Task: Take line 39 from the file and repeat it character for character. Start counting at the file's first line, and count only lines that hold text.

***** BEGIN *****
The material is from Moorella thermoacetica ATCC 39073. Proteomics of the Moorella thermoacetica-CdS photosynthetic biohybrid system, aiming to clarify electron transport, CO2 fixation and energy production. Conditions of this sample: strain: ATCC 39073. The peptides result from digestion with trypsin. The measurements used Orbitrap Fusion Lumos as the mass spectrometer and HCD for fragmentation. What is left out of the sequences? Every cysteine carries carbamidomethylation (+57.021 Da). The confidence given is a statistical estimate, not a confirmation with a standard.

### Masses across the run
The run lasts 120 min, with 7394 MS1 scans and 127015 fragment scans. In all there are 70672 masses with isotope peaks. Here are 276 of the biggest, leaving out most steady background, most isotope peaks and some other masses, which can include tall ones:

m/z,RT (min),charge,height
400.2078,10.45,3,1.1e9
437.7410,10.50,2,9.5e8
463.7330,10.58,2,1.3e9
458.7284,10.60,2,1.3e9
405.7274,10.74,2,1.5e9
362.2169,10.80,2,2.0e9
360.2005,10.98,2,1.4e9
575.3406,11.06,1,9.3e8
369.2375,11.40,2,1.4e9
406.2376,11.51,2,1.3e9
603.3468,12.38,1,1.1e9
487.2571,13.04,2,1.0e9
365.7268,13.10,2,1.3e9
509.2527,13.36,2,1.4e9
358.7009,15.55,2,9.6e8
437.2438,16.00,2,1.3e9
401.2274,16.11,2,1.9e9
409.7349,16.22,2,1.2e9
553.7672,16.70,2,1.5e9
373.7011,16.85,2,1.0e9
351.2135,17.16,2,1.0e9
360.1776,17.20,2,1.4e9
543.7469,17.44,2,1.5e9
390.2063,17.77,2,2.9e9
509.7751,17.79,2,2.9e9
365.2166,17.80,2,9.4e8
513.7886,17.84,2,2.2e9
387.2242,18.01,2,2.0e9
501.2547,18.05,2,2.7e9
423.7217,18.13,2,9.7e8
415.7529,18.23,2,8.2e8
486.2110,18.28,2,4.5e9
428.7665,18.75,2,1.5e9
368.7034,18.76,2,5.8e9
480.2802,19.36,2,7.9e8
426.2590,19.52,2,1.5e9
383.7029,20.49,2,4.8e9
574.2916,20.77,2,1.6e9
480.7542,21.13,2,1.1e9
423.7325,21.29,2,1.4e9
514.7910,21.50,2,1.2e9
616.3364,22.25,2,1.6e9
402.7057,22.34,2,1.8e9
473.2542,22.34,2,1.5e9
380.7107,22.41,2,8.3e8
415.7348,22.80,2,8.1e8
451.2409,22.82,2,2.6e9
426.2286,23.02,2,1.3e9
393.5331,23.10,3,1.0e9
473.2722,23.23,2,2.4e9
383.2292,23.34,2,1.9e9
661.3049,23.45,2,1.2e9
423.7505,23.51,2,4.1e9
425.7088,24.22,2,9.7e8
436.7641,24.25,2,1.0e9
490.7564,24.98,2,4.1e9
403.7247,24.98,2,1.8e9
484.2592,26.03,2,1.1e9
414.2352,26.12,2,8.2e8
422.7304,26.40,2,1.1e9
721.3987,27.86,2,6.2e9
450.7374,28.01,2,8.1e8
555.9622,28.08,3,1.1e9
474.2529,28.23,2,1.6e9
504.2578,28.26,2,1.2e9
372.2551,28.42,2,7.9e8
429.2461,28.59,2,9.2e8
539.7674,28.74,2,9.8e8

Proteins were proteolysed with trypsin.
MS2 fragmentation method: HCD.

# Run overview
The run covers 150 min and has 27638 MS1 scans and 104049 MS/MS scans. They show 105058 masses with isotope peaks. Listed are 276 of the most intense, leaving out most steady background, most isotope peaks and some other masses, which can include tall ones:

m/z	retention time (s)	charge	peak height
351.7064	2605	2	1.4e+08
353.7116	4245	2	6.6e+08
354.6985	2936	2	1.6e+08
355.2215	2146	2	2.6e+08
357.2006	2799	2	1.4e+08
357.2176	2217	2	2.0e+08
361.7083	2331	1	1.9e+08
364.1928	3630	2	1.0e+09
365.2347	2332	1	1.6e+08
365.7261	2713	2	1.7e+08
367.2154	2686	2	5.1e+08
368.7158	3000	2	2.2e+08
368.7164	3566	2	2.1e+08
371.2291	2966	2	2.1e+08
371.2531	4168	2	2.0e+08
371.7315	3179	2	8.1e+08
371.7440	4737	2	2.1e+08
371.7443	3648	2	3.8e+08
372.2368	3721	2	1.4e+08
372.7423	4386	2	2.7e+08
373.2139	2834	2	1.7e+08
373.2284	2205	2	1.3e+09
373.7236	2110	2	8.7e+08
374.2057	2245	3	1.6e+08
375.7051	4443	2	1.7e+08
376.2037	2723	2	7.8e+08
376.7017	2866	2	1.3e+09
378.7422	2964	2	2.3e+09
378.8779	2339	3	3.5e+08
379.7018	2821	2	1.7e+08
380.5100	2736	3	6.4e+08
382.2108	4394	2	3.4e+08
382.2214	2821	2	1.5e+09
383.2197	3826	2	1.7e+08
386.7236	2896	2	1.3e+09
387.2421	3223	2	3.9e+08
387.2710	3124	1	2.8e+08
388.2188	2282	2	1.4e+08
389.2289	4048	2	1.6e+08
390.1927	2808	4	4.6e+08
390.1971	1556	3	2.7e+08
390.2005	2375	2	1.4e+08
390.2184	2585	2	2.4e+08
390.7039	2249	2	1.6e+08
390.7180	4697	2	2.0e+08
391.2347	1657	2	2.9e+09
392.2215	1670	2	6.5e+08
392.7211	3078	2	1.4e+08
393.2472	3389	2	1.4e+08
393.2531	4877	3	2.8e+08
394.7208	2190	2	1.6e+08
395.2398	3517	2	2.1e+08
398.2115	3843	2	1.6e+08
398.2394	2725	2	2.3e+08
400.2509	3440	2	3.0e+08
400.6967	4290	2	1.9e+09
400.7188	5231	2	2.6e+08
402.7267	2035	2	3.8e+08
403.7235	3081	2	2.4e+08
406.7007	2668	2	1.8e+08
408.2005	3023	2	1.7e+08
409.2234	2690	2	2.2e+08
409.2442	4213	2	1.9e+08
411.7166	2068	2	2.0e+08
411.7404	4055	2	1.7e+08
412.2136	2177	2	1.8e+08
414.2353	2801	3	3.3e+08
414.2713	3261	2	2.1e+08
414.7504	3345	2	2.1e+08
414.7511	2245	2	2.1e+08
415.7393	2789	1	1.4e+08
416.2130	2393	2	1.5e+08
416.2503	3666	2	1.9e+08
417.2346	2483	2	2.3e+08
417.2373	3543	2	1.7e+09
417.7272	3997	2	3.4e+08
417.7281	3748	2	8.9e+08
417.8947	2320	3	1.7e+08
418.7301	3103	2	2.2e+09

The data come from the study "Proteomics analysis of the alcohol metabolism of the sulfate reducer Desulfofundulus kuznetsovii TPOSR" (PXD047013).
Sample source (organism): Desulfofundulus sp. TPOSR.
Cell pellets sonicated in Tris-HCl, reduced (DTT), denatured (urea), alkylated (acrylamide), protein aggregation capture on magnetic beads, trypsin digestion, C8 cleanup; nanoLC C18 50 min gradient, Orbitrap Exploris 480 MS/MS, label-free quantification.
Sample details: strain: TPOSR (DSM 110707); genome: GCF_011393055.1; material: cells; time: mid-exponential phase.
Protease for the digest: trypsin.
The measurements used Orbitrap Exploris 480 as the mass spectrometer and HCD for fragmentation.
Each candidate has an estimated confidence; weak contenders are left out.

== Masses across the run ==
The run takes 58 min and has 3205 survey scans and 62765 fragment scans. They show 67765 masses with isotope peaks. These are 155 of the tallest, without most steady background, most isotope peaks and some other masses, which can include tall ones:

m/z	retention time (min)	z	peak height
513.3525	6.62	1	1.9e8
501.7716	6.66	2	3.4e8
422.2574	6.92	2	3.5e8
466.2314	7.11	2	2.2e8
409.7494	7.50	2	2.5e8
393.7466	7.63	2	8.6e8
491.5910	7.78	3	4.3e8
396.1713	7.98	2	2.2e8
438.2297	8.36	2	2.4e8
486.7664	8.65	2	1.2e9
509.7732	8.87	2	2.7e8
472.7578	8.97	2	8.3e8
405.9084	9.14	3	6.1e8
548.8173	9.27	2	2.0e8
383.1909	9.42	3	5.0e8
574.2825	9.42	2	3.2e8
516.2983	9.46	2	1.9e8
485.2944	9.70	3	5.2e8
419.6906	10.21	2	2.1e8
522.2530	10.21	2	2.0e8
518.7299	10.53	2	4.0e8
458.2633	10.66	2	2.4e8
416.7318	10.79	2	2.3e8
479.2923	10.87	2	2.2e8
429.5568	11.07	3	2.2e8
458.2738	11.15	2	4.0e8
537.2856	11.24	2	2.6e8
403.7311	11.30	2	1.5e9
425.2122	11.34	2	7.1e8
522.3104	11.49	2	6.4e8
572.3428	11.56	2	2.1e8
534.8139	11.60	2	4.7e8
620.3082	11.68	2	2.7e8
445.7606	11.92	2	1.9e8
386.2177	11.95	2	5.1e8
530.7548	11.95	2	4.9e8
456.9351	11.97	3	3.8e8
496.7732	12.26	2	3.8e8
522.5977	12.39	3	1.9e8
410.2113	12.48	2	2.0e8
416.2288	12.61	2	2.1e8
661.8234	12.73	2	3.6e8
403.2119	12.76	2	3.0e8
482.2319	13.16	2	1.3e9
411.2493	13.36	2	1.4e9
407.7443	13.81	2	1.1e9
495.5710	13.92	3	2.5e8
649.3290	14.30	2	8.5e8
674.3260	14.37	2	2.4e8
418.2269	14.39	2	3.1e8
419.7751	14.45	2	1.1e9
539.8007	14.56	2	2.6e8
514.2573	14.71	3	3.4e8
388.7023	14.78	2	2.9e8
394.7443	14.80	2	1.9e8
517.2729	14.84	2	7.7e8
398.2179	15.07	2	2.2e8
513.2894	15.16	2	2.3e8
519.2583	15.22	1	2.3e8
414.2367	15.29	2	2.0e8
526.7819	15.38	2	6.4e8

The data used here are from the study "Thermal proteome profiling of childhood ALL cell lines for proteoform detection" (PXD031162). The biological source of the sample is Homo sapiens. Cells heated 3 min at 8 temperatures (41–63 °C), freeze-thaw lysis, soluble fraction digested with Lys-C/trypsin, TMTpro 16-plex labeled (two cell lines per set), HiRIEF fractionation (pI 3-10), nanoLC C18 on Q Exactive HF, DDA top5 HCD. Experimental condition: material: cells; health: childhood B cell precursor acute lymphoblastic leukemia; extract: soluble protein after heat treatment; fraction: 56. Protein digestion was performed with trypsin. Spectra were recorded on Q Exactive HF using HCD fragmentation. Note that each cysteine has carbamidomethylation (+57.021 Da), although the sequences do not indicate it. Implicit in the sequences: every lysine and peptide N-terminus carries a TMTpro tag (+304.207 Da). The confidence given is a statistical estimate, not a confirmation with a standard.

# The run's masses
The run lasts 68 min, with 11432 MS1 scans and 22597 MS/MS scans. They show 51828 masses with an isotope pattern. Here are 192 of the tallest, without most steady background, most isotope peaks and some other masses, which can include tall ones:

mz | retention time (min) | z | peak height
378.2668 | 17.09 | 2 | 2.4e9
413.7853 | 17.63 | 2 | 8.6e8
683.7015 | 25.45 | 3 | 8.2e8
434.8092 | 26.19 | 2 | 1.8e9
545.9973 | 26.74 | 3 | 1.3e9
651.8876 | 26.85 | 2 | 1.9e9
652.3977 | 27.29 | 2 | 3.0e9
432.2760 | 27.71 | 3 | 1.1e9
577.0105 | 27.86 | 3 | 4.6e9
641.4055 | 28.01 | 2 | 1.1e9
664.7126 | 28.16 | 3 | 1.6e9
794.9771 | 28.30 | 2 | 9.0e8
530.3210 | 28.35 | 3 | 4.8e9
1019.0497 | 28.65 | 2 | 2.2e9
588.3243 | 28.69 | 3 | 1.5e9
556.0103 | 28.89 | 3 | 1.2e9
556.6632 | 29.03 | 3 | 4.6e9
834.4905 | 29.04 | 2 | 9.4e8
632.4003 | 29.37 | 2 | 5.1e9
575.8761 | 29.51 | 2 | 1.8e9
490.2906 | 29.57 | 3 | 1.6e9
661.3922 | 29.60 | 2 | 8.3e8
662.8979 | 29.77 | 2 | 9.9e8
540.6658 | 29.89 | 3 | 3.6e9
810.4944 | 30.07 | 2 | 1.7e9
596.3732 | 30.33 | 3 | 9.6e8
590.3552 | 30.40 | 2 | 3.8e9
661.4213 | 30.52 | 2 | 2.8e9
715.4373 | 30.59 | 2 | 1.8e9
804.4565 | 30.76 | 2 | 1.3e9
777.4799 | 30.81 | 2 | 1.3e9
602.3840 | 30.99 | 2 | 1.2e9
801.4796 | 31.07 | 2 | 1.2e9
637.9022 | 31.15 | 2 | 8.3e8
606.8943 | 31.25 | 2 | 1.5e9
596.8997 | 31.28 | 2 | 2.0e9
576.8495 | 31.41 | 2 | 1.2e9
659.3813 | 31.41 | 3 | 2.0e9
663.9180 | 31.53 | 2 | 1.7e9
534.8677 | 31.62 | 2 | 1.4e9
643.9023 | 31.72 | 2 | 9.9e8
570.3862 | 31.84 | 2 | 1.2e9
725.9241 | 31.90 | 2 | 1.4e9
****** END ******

480.2802,19.36,2,7.9e8